Lesestoff: ‚Missile Defense Review‘ der USA – und: Rückkehr zu Star Wars?

Das ist ausführlicher Lesestoff fürs Wochenende: Die US-Regierung hat am (gestrigen) Donnerstag ihren neuen Missile Defense Review vorgelegt, die Planung zur Abwehr von Raketenangriffen. Offensichtlich über das hinaus, was in diesem Review selbst drin steht, hat Präsident Donald Trump bei der Vorstellung im Pentagon deutlich weit reichendere Vorstellungen skizziert:

We are committed to establishing a missile defense program that can shield every city in the United States. And we will never negotiate away our right to do this.
Second, we will focus on developing new technology, not just investing more money into existing systems. The world is changing, and we’re going to change much faster than the rest of the world. (…)

The United States cannot simply build more of the same, or make only incremental improvements. What we’ve done to Iran since I’ve become President is rather miraculous. I ended the horrible, weak Iran Nuclear Deal. And I will tell you, Iran is a much different country today than it was two years ago. It’s not the same and it won’t be the same. And I do believe they want to talk.
It is not enough to merely keep pace with our adversaries; we must outpace them at every single turn. We must pursue the advanced technology and research to guarantee that the United States is always several steps ahead of those who would do us harm.
Third, we will protect the American people from all types of missile attacks. In the past, the United States lacked a comprehensive strategy for missile defense that extended beyond ballistic missiles.
Under our plan, that will change. The U.S. will now adjust its posture to also defend against any missile strikes, including cruise and hypersonic missiles. And we are, by the way, very advanced also on hypersonic technology and missiles. We will always be at the forefront of everything.
Fourth, we will recognize that space is a new warfighting domain, with the Space Force leading the way.
My upcoming budget will invest in a space-based missile defense layer. It’s new technology. It’s ultimately going to be a very, very big part of our defense and, obviously, of our offense. The system will be monitored, and we will terminate any missile launches from hostile powers, or even from powers that make a mistake. It won’t happen. Regardless of the missile type or the geographic origins of the attack, we will ensure that enemy missiles find no sanctuary on Earth or in the skies above.
(Der komplette Text hier)

Das klingt nach der Neuauflage der Star Wars-Initiative des früheren US-Präsidenten Ronald Reagan. Trumps Ankündigungen, so schreibt die New York Times, seien in ihrer Forderung nach grundlegenden neuen Technologien so nicht in dem vorgestellten Plan enthalten, in dem es eher um schrittweise Anpassungen der US-Raketenabwehr gehe.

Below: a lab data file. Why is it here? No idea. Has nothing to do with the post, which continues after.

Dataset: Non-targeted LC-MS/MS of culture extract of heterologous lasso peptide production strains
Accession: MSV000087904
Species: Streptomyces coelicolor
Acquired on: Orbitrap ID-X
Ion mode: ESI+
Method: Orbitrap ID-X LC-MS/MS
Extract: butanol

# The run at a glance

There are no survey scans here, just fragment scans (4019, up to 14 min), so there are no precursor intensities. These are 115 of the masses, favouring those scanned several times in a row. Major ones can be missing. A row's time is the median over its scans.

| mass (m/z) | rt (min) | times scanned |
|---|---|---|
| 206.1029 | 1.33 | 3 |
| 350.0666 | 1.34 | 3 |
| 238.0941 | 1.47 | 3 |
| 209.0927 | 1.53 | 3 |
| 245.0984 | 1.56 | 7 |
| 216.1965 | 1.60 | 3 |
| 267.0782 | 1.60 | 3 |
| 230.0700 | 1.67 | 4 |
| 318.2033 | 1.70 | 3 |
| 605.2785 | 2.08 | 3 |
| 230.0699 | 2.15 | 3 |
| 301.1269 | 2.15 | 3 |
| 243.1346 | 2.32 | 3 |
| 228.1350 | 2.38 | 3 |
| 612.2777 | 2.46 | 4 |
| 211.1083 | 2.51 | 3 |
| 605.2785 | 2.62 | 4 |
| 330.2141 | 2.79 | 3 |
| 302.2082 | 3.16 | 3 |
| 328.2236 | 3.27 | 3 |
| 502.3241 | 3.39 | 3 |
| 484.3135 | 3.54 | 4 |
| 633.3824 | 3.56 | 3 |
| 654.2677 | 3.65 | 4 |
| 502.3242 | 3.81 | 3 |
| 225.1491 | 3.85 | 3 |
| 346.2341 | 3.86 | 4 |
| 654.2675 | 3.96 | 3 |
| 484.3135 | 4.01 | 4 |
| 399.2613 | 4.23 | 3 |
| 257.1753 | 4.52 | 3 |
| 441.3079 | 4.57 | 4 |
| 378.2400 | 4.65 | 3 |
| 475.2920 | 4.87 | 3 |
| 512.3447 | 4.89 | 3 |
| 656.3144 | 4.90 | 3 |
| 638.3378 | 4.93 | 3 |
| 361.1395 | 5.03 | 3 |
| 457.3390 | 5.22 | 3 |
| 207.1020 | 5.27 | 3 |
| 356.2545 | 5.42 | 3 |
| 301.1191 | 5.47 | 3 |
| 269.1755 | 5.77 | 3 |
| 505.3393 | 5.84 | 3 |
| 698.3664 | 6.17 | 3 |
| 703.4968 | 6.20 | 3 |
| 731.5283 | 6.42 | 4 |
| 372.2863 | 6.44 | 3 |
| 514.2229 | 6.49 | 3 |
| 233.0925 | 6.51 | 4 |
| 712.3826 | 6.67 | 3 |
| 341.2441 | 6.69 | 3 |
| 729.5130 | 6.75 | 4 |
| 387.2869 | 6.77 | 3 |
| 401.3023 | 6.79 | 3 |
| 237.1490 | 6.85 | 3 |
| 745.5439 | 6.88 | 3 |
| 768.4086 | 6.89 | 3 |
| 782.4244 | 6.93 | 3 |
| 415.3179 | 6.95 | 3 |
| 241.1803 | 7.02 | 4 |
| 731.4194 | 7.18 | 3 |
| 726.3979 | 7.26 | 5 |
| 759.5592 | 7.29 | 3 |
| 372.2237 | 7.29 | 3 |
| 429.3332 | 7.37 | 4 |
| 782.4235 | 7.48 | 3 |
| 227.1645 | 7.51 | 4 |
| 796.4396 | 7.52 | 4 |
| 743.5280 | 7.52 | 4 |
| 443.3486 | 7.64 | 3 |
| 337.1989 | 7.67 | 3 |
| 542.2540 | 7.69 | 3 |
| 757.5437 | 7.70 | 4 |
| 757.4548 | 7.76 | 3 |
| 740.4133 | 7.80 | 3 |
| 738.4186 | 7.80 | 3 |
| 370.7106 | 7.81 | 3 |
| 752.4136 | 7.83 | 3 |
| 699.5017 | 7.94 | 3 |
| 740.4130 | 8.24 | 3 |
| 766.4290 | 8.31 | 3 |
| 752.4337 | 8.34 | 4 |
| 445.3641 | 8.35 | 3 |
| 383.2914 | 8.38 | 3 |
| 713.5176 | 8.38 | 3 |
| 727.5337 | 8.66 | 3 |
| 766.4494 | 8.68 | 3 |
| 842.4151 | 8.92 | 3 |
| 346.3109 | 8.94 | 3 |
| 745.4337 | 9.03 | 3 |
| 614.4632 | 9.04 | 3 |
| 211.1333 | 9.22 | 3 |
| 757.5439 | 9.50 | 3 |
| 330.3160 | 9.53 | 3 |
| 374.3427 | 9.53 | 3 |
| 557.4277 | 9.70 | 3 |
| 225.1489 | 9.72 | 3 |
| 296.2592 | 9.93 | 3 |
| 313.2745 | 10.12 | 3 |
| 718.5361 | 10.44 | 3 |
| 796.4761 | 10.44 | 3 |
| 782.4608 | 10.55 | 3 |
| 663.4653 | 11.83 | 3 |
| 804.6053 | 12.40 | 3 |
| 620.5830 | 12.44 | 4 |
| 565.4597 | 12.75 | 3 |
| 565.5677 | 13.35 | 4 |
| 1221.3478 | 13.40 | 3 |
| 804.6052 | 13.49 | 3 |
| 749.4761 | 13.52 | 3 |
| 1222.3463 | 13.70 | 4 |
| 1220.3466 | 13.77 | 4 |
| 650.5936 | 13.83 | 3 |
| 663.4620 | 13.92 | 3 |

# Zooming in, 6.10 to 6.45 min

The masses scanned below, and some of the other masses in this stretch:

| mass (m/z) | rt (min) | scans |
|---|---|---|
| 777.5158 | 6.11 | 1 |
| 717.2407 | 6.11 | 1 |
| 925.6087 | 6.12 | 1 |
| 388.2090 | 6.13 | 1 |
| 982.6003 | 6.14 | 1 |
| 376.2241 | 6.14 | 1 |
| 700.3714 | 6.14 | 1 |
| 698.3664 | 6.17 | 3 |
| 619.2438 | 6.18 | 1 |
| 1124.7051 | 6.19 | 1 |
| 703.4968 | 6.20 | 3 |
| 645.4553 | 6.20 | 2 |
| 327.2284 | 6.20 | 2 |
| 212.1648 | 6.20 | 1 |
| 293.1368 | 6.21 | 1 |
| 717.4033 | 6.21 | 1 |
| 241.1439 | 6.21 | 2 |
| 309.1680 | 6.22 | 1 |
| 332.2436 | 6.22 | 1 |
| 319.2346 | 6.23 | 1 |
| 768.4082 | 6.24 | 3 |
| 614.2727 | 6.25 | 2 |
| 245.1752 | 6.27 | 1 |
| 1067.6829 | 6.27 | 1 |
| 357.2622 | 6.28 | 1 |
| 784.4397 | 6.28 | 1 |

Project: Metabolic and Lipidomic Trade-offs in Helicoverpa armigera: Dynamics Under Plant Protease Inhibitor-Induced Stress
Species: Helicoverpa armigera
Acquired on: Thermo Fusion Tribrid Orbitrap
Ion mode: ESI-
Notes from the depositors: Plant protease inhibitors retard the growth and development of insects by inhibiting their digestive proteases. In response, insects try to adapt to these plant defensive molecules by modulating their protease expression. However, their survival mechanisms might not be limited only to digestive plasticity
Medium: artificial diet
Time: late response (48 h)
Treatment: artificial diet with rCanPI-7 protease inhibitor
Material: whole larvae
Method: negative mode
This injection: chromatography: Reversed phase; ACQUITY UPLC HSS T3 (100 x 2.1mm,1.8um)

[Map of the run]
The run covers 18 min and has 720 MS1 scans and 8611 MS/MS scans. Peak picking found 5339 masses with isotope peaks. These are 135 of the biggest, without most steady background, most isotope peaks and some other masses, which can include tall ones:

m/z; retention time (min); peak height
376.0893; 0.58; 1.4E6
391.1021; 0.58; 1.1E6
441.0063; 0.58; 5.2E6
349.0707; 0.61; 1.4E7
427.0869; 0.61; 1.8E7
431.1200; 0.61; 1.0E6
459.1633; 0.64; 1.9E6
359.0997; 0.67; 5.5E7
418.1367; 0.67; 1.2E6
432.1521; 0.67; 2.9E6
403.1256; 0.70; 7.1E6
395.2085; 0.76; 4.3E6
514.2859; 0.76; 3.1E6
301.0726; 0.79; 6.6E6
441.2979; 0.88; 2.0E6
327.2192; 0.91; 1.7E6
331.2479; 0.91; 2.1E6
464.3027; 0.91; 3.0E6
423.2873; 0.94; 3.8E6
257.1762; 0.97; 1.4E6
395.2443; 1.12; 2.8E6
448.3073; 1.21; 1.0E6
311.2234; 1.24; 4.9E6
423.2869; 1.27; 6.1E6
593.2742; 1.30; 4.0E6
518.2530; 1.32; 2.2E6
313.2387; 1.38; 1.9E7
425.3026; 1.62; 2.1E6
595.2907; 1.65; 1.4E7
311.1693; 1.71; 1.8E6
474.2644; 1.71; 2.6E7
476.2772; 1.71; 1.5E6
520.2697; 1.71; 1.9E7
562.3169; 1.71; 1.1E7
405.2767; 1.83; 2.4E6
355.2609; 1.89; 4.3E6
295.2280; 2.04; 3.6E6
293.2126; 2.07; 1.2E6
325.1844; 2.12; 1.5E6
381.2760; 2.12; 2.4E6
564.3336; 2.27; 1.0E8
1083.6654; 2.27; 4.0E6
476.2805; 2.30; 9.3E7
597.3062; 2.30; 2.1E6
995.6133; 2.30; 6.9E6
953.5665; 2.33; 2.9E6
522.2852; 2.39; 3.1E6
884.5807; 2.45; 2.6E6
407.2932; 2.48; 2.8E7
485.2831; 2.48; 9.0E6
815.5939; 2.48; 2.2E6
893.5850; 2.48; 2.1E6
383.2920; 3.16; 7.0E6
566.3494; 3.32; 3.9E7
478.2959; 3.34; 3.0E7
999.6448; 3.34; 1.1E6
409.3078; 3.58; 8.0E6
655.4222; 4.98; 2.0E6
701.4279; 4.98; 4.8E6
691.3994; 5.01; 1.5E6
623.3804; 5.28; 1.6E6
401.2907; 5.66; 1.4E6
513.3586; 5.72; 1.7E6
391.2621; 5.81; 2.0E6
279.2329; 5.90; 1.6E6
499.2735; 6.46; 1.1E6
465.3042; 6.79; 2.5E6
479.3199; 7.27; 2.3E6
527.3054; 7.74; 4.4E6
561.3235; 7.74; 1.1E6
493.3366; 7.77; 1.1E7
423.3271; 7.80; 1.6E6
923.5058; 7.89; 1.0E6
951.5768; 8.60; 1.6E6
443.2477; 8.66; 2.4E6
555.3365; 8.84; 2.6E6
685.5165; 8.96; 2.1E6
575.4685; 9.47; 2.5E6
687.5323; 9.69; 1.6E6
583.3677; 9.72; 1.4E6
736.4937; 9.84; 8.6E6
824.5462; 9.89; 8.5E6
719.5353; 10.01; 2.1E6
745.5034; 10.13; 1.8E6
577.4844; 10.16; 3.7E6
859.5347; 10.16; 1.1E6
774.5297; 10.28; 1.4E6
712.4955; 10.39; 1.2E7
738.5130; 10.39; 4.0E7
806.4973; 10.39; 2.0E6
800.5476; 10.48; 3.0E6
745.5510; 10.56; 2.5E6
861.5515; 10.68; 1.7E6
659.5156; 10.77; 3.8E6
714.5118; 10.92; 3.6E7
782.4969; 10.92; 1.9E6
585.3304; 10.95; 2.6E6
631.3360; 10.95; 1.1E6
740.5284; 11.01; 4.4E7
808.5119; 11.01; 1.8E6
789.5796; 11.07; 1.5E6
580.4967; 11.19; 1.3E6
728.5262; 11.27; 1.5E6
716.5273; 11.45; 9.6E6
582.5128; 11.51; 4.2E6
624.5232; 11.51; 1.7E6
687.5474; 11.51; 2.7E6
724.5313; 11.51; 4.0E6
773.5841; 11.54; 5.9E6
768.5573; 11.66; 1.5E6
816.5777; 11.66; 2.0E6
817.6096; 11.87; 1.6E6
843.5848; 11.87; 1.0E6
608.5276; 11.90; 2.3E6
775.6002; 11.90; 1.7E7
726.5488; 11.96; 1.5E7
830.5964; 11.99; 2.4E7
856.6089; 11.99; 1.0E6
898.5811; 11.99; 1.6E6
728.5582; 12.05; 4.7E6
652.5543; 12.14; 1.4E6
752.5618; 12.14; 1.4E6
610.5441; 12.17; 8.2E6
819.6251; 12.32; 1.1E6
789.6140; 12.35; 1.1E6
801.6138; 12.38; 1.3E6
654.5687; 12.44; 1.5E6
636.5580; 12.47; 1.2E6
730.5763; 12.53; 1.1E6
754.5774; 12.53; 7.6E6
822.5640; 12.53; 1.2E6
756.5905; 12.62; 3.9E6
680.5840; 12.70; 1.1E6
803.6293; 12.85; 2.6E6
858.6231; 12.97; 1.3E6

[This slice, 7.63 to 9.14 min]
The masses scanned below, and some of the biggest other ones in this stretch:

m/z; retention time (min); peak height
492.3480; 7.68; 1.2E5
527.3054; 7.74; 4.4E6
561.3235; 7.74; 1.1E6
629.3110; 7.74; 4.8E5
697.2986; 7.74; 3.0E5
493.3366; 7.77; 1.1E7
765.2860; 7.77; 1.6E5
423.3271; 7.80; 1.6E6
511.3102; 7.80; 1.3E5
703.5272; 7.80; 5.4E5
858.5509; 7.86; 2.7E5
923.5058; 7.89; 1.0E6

Bei einem Briefing zu diesem Missile Defense Review haben Beamte des Pentagon die Ausweitung der Raketenabwehr über ballistische Raketen hinaus auf weitere Systeme wie Überschallflugkörper hervorgehoben, aber übrigens auch die gewünschte Zusammenarbeit mit Alliierten auf diesem Feld – die Trump gar nicht erst erwähnte:

The key thing that I would draw to your attention is the expansion of the coverage, and the policy statement that we’re going to defend the United States not only from ballistic missile attacks, but attacks from hypersonic weapons, hypersonic missiles and cruise missiles.
It’s a noteworthy change from the policy that existed before, but it’s a reflection of the threat environment, the security environment in which we are operating. (…)
This will be a robust response by the United States, a robust missile defense system that we go forward with and we’re going to do that not only with advancements in United States capabilities, preserving the capabilities that have been put out in the field or are in the process of being placed in the field, but adding new technologies and new approaches to missile defense, and we’re also going to do that, as mentioned in the Missile Defense Review at some length, with allies and with friends around the world.
We’ve had some very substantial and successful collaborative efforts with countries like Japan. For example, the Japanese minister of defense was here yesterday. That was a part of our discussion, the success that we have had and a willingness of both parties, in Japan and the United States, to explore potential expanded cooperation going forward.
We’ve had very successful efforts at NATO with our allies there, first a decision by the alliance to defend its territory and people against ballistic missile attacks; to defend its deployed forces against missile attacks, and we’re going to continue with that collaboration; and then, of course, we’ve had strong collaborative efforts around the Middle East, as well.

Wer sich selbst ein Bild machen will:

2019 Missile Defense Review – Executive Summary

2019 Missile Defense Review

(Foto: President Donald J. Trump, joined by Vice President Mike Pence, addresses his remarks at the Pentagon Thursday, January 17, 2019, announcing the Pentagon’s Missile Defense Review – Official White House Photo by Joyce N. Boghosian)